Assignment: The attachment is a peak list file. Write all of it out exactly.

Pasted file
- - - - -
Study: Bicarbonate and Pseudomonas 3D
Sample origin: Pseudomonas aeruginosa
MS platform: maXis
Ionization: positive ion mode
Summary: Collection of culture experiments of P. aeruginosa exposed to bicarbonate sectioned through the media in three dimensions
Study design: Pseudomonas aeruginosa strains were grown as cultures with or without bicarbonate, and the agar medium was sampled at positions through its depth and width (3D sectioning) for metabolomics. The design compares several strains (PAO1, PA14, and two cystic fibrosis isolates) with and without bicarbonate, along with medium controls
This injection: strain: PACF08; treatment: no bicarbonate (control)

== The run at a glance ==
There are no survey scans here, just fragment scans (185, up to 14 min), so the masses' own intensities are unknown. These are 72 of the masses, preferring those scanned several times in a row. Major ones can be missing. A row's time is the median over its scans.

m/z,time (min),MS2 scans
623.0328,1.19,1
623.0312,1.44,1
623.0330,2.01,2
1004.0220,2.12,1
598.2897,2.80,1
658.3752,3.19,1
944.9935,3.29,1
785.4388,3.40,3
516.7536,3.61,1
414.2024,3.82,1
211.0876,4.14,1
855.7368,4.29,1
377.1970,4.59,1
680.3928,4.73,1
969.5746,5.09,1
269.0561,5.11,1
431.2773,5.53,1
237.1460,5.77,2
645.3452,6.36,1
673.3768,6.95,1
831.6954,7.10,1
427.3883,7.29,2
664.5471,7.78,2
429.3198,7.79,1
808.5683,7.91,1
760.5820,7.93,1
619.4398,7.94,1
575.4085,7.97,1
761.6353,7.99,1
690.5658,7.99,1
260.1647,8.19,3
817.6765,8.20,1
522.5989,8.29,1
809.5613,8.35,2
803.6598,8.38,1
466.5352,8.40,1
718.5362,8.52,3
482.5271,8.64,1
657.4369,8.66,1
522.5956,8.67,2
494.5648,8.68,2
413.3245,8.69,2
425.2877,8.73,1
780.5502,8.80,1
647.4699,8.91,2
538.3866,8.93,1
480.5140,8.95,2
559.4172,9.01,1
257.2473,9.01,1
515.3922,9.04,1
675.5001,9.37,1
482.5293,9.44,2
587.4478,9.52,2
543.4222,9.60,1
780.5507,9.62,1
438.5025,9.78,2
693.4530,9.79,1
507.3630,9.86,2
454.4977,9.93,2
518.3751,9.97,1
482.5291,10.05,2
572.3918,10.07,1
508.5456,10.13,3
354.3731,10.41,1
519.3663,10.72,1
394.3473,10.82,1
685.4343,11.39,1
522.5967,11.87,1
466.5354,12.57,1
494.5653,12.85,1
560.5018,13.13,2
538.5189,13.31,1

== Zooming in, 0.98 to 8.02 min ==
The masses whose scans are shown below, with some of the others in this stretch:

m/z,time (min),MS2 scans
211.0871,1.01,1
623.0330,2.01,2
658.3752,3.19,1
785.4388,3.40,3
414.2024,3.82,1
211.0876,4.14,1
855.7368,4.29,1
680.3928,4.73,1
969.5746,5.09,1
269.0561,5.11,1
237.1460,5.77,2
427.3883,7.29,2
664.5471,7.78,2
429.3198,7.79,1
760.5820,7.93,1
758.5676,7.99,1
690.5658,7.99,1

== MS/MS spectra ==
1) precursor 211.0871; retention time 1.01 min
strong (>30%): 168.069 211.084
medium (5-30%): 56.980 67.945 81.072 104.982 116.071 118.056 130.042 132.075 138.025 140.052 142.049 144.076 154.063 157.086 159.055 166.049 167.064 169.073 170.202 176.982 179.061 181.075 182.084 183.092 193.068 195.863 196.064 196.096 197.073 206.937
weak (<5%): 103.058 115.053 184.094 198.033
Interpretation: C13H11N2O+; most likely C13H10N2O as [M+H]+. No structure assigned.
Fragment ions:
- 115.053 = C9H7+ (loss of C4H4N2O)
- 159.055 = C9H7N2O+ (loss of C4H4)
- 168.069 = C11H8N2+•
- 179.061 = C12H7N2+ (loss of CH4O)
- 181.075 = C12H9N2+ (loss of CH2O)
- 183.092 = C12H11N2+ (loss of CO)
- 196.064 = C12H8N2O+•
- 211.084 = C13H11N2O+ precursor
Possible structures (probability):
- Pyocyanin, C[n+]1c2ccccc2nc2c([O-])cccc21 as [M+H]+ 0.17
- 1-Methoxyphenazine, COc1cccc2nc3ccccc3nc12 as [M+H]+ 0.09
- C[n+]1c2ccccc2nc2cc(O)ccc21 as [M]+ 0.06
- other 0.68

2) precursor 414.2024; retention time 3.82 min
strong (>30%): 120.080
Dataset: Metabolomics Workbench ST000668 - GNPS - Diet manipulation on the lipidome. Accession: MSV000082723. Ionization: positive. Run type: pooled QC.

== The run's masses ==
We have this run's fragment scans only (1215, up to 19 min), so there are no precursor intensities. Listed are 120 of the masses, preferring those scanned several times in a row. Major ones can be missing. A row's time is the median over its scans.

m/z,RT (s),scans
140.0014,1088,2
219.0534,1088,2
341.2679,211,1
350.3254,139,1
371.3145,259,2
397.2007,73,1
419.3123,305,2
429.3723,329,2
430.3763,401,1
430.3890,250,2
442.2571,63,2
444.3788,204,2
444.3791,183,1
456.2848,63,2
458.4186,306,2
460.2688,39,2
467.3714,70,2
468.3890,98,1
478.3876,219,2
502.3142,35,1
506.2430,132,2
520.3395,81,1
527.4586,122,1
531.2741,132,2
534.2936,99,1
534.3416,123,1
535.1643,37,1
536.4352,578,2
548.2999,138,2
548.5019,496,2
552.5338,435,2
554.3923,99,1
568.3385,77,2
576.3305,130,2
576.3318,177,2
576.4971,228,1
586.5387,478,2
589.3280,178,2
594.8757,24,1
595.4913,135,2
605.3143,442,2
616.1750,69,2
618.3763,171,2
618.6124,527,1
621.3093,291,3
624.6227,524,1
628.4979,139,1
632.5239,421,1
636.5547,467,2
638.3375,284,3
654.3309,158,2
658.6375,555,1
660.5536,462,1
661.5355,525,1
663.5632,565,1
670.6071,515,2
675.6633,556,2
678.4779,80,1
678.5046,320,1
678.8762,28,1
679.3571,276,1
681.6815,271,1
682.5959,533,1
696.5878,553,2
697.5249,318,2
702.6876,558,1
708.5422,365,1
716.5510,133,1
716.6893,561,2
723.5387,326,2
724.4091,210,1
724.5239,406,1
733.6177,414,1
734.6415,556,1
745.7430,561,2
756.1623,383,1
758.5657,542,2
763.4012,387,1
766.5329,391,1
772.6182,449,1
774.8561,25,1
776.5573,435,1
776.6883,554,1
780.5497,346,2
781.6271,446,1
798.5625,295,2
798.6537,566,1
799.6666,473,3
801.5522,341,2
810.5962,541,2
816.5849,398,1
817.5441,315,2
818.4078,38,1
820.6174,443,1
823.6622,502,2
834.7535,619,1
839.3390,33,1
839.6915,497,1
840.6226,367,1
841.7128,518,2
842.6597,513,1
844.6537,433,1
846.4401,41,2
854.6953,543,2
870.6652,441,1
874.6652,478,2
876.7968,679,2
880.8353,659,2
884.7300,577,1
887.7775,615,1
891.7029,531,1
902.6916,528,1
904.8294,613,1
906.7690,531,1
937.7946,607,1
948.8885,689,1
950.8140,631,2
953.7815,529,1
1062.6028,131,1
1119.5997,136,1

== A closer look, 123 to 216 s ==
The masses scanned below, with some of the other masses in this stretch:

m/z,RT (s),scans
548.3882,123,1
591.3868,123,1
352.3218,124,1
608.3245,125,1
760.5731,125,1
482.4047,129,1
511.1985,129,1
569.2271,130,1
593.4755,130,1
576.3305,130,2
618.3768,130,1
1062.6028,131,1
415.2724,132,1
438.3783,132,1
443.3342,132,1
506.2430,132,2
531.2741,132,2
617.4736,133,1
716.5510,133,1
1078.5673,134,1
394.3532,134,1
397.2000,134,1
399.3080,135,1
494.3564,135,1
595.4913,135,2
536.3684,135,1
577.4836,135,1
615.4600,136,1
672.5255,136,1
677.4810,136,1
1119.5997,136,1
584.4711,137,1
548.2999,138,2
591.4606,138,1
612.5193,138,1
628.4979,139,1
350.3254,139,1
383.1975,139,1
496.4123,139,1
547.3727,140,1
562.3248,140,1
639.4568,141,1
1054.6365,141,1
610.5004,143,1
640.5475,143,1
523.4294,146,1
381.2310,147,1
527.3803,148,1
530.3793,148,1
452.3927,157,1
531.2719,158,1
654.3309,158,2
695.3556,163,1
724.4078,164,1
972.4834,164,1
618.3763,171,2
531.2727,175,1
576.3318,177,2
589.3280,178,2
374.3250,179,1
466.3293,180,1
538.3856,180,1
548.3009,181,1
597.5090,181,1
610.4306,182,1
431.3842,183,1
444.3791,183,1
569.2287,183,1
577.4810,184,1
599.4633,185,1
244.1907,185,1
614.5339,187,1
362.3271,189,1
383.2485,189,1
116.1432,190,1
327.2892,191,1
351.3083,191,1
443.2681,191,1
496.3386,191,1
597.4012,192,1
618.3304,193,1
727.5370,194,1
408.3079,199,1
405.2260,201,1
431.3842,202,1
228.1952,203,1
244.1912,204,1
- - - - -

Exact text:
Study: Bicarbonate and Pseudomonas 3D
Sample origin: Pseudomonas aeruginosa
MS platform: maXis
Ionization: positive ion mode
Summary: Collection of culture experiments of P. aeruginosa exposed to bicarbonate sectioned through the media in three dimensions
Study design: Pseudomonas aeruginosa strains were grown as cultures with or without bicarbonate, and the agar medium was sampled at positions through its depth and width (3D sectioning) for metabolomics. The design compares several strains (PAO1, PA14, and two cystic fibrosis isolates) with and without bicarbonate, along with medium controls
This injection: strain: PACF08; treatment: no bicarbonate (control)

== The run at a glance ==
There are no survey scans here, just fragment scans (185, up to 14 min), so the masses' own intensities are unknown. These are 72 of the masses, preferring those scanned several times in a row. Major ones can be missing. A row's time is the median over its scans.

m/z,time (min),MS2 scans
623.0328,1.19,1
623.0312,1.44,1
623.0330,2.01,2
1004.0220,2.12,1
598.2897,2.80,1
658.3752,3.19,1
944.9935,3.29,1
785.4388,3.40,3
516.7536,3.61,1
414.2024,3.82,1
211.0876,4.14,1
855.7368,4.29,1
377.1970,4.59,1
680.3928,4.73,1
969.5746,5.09,1
269.0561,5.11,1
431.2773,5.53,1
237.1460,5.77,2
645.3452,6.36,1
673.3768,6.95,1
831.6954,7.10,1
427.3883,7.29,2
664.5471,7.78,2
429.3198,7.79,1
808.5683,7.91,1
760.5820,7.93,1
619.4398,7.94,1
575.4085,7.97,1
761.6353,7.99,1
690.5658,7.99,1
260.1647,8.19,3
817.6765,8.20,1
522.5989,8.29,1
809.5613,8.35,2
803.6598,8.38,1
466.5352,8.40,1
718.5362,8.52,3
482.5271,8.64,1
657.4369,8.66,1
522.5956,8.67,2
494.5648,8.68,2
413.3245,8.69,2
425.2877,8.73,1
780.5502,8.80,1
647.4699,8.91,2
538.3866,8.93,1
480.5140,8.95,2
559.4172,9.01,1
257.2473,9.01,1
515.3922,9.04,1
675.5001,9.37,1
482.5293,9.44,2
587.4478,9.52,2
543.4222,9.60,1
780.5507,9.62,1
438.5025,9.78,2
693.4530,9.79,1
507.3630,9.86,2
454.4977,9.93,2
518.3751,9.97,1
482.5291,10.05,2
572.3918,10.07,1
508.5456,10.13,3
354.3731,10.41,1
519.3663,10.72,1
394.3473,10.82,1
685.4343,11.39,1
522.5967,11.87,1
466.5354,12.57,1
494.5653,12.85,1
560.5018,13.13,2
538.5189,13.31,1

== Zooming in, 0.98 to 8.02 min ==
The masses whose scans are shown below, with some of the others in this stretch:

m/z,time (min),MS2 scans
211.0871,1.01,1
623.0330,2.01,2
658.3752,3.19,1
785.4388,3.40,3
414.2024,3.82,1
211.0876,4.14,1
855.7368,4.29,1
680.3928,4.73,1
969.5746,5.09,1
269.0561,5.11,1
237.1460,5.77,2
427.3883,7.29,2
664.5471,7.78,2
429.3198,7.79,1
760.5820,7.93,1
758.5676,7.99,1
690.5658,7.99,1

== MS/MS spectra ==
1) precursor 211.0871; retention time 1.01 min
strong (>30%): 168.069 211.084
medium (5-30%): 56.980 67.945 81.072 104.982 116.071 118.056 130.042 132.075 138.025 140.052 142.049 144.076 154.063 157.086 159.055 166.049 167.064 169.073 170.202 176.982 179.061 181.075 182.084 183.092 193.068 195.863 196.064 196.096 197.073 206.937
weak (<5%): 103.058 115.053 184.094 198.033
Interpretation: C13H11N2O+; most likely C13H10N2O as [M+H]+. No structure assigned.
Fragment ions:
- 115.053 = C9H7+ (loss of C4H4N2O)
- 159.055 = C9H7N2O+ (loss of C4H4)
- 168.069 = C11H8N2+•
- 179.061 = C12H7N2+ (loss of CH4O)
- 181.075 = C12H9N2+ (loss of CH2O)
- 183.092 = C12H11N2+ (loss of CO)
- 196.064 = C12H8N2O+•
- 211.084 = C13H11N2O+ precursor
Possible structures (probability):
- Pyocyanin, C[n+]1c2ccccc2nc2c([O-])cccc21 as [M+H]+ 0.17
- 1-Methoxyphenazine, COc1cccc2nc3ccccc3nc12 as [M+H]+ 0.09
- C[n+]1c2ccccc2nc2cc(O)ccc21 as [M]+ 0.06
- other 0.68

2) precursor 414.2024; retention time 3.82 min
strong (>30%): 120.080
Dataset: Metabolomics Workbench ST000668 - GNPS - Diet manipulation on the lipidome. Accession: MSV000082723. Ionization: positive. Run type: pooled QC.

== The run's masses ==
We have this run's fragment scans only (1215, up to 19 min), so there are no precursor intensities. Listed are 120 of the masses, preferring those scanned several times in a row. Major ones can be missing. A row's time is the median over its scans.

m/z,RT (s),scans
140.0014,1088,2
219.0534,1088,2
341.2679,211,1
350.3254,139,1
371.3145,259,2
397.2007,73,1
419.3123,305,2
429.3723,329,2
430.3763,401,1
430.3890,250,2
442.2571,63,2
444.3788,204,2
444.3791,183,1
456.2848,63,2
458.4186,306,2
460.2688,39,2
467.3714,70,2
468.3890,98,1
478.3876,219,2
502.3142,35,1
506.2430,132,2
520.3395,81,1
527.4586,122,1
531.2741,132,2
534.2936,99,1
534.3416,123,1
535.1643,37,1
536.4352,578,2
548.2999,138,2
548.5019,496,2
552.5338,435,2
554.3923,99,1
568.3385,77,2
576.3305,130,2
576.3318,177,2
576.4971,228,1
586.5387,478,2
589.3280,178,2
594.8757,24,1
595.4913,135,2
605.3143,442,2
616.1750,69,2
618.3763,171,2
618.6124,527,1
621.3093,291,3
624.6227,524,1
628.4979,139,1
632.5239,421,1
636.5547,467,2
638.3375,284,3
654.3309,158,2
658.6375,555,1
660.5536,462,1
661.5355,525,1
663.5632,565,1
670.6071,515,2
675.6633,556,2
678.4779,80,1
678.5046,320,1
678.8762,28,1
679.3571,276,1
681.6815,271,1
682.5959,533,1
696.5878,553,2
697.5249,318,2
702.6876,558,1
708.5422,365,1
716.5510,133,1
716.6893,561,2
723.5387,326,2
724.4091,210,1
724.5239,406,1
733.6177,414,1
734.6415,556,1
745.7430,561,2
756.1623,383,1
758.5657,542,2
763.4012,387,1
766.5329,391,1
772.6182,449,1
774.8561,25,1
776.5573,435,1
776.6883,554,1
780.5497,346,2
781.6271,446,1
798.5625,295,2
798.6537,566,1
799.6666,473,3
801.5522,341,2
810.5962,541,2
816.5849,398,1
817.5441,315,2
818.4078,38,1
820.6174,443,1
823.6622,502,2
834.7535,619,1
839.3390,33,1
839.6915,497,1
840.6226,367,1
841.7128,518,2
842.6597,513,1
844.6537,433,1
846.4401,41,2
854.6953,543,2
870.6652,441,1
874.6652,478,2
876.7968,679,2
880.8353,659,2
884.7300,577,1
887.7775,615,1
891.7029,531,1
902.6916,528,1
904.8294,613,1
906.7690,531,1
937.7946,607,1
948.8885,689,1
950.8140,631,2
953.7815,529,1
1062.6028,131,1
1119.5997,136,1

== A closer look, 123 to 216 s ==
The masses scanned below, with some of the other masses in this stretch:

m/z,RT (s),scans
548.3882,123,1
591.3868,123,1
352.3218,124,1
608.3245,125,1
760.5731,125,1
482.4047,129,1
511.1985,129,1
569.2271,130,1
593.4755,130,1
576.3305,130,2
618.3768,130,1
1062.6028,131,1
415.2724,132,1
438.3783,132,1
443.3342,132,1
506.2430,132,2
531.2741,132,2
617.4736,133,1
716.5510,133,1
1078.5673,134,1
394.3532,134,1
397.2000,134,1
399.3080,135,1
494.3564,135,1
595.4913,135,2
536.3684,135,1
577.4836,135,1
615.4600,136,1
672.5255,136,1
677.4810,136,1
1119.5997,136,1
584.4711,137,1
548.2999,138,2
591.4606,138,1
612.5193,138,1
628.4979,139,1
350.3254,139,1
383.1975,139,1
496.4123,139,1
547.3727,140,1
562.3248,140,1
639.4568,141,1
1054.6365,141,1
610.5004,143,1
640.5475,143,1
523.4294,146,1
381.2310,147,1
527.3803,148,1
530.3793,148,1
452.3927,157,1
531.2719,158,1
654.3309,158,2
695.3556,163,1
724.4078,164,1
972.4834,164,1
618.3763,171,2
531.2727,175,1
576.3318,177,2
589.3280,178,2
374.3250,179,1
466.3293,180,1
538.3856,180,1
548.3009,181,1
597.5090,181,1
610.4306,182,1
431.3842,183,1
444.3791,183,1
569.2287,183,1
577.4810,184,1
599.4633,185,1
244.1907,185,1
614.5339,187,1
362.3271,189,1
383.2485,189,1
116.1432,190,1
327.2892,191,1
351.3083,191,1
443.2681,191,1
496.3386,191,1
597.4012,192,1
618.3304,193,1
727.5370,194,1
408.3079,199,1
405.2260,201,1
431.3842,202,1
228.1952,203,1
244.1912,204,1